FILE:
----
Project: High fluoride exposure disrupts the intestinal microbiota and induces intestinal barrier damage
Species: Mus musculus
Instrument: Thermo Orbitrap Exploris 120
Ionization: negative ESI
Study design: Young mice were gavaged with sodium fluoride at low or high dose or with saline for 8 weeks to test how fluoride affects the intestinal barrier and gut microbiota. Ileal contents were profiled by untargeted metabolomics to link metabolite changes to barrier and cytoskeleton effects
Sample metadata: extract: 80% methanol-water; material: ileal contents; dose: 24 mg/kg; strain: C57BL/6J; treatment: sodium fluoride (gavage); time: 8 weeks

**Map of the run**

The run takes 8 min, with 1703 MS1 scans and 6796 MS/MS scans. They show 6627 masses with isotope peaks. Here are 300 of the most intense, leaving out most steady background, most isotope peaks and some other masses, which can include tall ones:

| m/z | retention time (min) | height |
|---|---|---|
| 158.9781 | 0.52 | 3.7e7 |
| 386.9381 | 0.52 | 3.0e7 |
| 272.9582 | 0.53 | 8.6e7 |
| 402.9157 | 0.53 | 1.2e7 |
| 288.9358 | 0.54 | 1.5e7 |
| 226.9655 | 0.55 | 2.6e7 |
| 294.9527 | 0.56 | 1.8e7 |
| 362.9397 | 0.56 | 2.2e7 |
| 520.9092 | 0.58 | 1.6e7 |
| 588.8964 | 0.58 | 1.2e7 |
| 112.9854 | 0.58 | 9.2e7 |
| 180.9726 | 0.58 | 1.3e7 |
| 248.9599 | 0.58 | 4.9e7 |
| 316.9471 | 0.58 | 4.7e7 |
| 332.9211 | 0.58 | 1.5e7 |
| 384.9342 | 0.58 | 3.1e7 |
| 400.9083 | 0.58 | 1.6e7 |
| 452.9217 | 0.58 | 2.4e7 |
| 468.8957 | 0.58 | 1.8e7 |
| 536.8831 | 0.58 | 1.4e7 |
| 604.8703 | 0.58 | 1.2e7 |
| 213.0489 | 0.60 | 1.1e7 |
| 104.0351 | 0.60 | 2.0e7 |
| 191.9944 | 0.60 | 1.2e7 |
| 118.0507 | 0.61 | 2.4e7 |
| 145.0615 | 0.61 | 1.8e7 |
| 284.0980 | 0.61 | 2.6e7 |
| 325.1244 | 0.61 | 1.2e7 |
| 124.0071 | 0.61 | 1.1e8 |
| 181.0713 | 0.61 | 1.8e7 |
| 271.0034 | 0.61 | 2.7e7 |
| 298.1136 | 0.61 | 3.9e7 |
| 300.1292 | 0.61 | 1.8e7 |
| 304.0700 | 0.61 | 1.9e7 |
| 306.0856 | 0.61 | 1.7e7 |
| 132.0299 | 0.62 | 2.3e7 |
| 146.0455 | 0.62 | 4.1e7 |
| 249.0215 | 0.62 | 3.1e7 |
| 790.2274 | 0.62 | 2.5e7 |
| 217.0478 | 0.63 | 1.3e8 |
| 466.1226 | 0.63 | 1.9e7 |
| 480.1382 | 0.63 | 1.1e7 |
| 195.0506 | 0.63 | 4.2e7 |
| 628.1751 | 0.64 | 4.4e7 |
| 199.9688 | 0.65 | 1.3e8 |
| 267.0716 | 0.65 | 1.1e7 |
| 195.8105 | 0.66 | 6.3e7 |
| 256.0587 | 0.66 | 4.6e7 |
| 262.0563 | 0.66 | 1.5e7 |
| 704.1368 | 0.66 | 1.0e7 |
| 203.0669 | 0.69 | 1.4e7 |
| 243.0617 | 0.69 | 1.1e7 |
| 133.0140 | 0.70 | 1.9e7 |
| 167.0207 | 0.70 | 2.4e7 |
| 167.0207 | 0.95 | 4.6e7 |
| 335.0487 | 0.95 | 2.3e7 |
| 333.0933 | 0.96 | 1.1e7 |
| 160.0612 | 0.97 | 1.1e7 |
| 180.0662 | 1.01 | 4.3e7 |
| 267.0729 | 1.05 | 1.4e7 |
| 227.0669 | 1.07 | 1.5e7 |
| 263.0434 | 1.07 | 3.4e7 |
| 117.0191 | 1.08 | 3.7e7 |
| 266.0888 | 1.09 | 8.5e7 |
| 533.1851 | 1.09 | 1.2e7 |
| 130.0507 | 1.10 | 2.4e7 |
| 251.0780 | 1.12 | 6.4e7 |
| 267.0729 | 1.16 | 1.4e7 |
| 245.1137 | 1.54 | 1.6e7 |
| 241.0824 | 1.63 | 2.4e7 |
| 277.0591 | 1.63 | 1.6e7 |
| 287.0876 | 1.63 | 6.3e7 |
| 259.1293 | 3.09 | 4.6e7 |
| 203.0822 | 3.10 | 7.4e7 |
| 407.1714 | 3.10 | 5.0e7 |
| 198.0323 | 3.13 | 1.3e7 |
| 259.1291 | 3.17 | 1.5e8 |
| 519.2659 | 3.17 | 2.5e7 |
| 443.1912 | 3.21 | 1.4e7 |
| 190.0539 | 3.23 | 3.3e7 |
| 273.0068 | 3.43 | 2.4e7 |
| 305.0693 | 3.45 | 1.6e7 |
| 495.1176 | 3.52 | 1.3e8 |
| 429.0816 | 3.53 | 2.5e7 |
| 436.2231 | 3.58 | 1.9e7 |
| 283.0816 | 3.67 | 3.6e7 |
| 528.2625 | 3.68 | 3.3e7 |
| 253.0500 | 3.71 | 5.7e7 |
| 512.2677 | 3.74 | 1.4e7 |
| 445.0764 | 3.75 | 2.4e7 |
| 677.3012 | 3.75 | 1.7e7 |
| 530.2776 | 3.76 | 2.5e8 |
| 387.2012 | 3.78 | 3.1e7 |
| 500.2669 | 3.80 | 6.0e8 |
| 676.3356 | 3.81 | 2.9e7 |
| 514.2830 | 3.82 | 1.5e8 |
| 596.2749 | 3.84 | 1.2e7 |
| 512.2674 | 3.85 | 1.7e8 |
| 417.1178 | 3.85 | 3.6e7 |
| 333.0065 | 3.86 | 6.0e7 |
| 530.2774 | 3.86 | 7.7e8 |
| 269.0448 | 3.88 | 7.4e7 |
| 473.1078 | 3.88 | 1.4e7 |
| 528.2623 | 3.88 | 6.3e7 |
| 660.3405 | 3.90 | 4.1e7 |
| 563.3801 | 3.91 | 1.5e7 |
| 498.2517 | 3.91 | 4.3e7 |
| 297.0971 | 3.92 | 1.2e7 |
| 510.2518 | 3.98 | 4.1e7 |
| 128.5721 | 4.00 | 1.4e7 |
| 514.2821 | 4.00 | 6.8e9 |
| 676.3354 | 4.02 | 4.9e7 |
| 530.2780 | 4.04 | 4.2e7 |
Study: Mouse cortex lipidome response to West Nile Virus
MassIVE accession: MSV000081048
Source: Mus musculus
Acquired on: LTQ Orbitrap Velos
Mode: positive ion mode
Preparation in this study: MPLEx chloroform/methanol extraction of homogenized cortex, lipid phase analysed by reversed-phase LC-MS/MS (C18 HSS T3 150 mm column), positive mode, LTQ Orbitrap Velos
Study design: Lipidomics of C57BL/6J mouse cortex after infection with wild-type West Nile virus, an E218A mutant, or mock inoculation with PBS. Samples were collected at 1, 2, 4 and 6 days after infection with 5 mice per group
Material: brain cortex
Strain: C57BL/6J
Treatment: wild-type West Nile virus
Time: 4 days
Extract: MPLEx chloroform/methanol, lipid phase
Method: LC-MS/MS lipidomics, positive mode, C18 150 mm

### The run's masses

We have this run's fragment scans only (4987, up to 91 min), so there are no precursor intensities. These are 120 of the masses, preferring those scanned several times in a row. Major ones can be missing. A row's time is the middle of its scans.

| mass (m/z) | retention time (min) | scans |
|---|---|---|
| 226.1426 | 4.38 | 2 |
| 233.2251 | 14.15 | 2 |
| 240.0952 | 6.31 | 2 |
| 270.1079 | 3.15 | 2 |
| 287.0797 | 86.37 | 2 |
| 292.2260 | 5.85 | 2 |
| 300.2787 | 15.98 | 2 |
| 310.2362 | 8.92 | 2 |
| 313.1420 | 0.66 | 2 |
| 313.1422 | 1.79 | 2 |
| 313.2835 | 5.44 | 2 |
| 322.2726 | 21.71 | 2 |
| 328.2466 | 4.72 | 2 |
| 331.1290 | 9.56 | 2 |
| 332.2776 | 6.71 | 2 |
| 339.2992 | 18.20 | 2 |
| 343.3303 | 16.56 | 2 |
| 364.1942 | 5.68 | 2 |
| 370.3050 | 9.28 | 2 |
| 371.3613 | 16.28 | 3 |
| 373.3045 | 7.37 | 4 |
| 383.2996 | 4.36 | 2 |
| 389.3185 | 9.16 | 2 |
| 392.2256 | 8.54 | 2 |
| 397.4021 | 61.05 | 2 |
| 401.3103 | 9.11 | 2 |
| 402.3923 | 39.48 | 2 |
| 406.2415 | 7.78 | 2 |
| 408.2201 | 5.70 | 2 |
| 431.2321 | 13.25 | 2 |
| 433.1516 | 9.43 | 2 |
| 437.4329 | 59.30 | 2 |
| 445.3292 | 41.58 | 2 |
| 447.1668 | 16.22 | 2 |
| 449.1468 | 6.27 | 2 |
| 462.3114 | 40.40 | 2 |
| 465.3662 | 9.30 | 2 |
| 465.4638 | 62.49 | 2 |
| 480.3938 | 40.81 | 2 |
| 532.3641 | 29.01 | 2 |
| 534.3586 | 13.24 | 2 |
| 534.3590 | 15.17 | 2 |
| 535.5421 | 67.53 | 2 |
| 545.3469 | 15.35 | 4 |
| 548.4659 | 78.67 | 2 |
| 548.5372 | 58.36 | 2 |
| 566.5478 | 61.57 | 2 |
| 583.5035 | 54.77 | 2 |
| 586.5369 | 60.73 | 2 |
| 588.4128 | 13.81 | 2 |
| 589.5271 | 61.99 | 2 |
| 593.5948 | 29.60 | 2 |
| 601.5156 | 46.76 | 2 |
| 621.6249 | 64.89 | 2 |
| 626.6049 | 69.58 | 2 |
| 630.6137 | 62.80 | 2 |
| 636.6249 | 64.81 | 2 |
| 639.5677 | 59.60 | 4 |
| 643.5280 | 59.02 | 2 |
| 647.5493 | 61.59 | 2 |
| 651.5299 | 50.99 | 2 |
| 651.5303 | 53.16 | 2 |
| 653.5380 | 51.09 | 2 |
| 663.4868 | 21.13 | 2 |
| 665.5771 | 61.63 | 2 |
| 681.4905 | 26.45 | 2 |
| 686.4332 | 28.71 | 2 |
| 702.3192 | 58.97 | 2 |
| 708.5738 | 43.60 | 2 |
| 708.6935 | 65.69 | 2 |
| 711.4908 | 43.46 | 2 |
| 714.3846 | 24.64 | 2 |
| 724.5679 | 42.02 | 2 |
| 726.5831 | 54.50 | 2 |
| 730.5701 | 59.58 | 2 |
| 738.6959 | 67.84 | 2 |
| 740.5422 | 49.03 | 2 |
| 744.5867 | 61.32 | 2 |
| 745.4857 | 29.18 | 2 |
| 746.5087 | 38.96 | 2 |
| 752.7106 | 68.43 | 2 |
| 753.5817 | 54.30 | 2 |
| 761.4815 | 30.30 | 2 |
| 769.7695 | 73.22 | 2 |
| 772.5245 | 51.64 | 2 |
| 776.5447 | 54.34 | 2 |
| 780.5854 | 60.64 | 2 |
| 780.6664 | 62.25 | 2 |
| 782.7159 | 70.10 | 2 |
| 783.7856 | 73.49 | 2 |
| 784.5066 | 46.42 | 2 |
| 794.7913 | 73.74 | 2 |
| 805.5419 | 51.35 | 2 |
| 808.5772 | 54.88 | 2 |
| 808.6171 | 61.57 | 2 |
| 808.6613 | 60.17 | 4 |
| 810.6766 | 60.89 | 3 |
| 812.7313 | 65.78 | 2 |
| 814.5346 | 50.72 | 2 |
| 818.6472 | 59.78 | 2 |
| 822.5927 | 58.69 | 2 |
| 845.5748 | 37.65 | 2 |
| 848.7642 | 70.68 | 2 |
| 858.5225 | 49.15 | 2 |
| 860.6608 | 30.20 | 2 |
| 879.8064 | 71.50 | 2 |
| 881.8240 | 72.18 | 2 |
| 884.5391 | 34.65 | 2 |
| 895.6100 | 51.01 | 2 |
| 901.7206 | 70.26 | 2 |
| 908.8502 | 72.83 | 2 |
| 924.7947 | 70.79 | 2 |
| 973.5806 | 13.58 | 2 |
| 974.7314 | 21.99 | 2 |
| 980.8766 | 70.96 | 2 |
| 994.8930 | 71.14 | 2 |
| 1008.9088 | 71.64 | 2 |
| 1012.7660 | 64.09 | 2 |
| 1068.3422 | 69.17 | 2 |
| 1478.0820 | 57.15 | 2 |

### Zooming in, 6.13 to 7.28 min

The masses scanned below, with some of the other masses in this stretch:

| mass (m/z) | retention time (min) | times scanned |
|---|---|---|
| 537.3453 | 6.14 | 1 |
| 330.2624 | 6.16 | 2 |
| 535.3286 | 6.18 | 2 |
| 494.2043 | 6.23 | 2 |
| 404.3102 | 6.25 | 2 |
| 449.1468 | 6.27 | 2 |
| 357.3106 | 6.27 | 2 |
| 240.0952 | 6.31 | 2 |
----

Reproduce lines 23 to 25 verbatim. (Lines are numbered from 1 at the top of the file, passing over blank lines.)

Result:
| 248.9599 | 0.58 | 4.9e7 |
| 316.9471 | 0.58 | 4.7e7 |
| 332.9211 | 0.58 | 1.5e7 |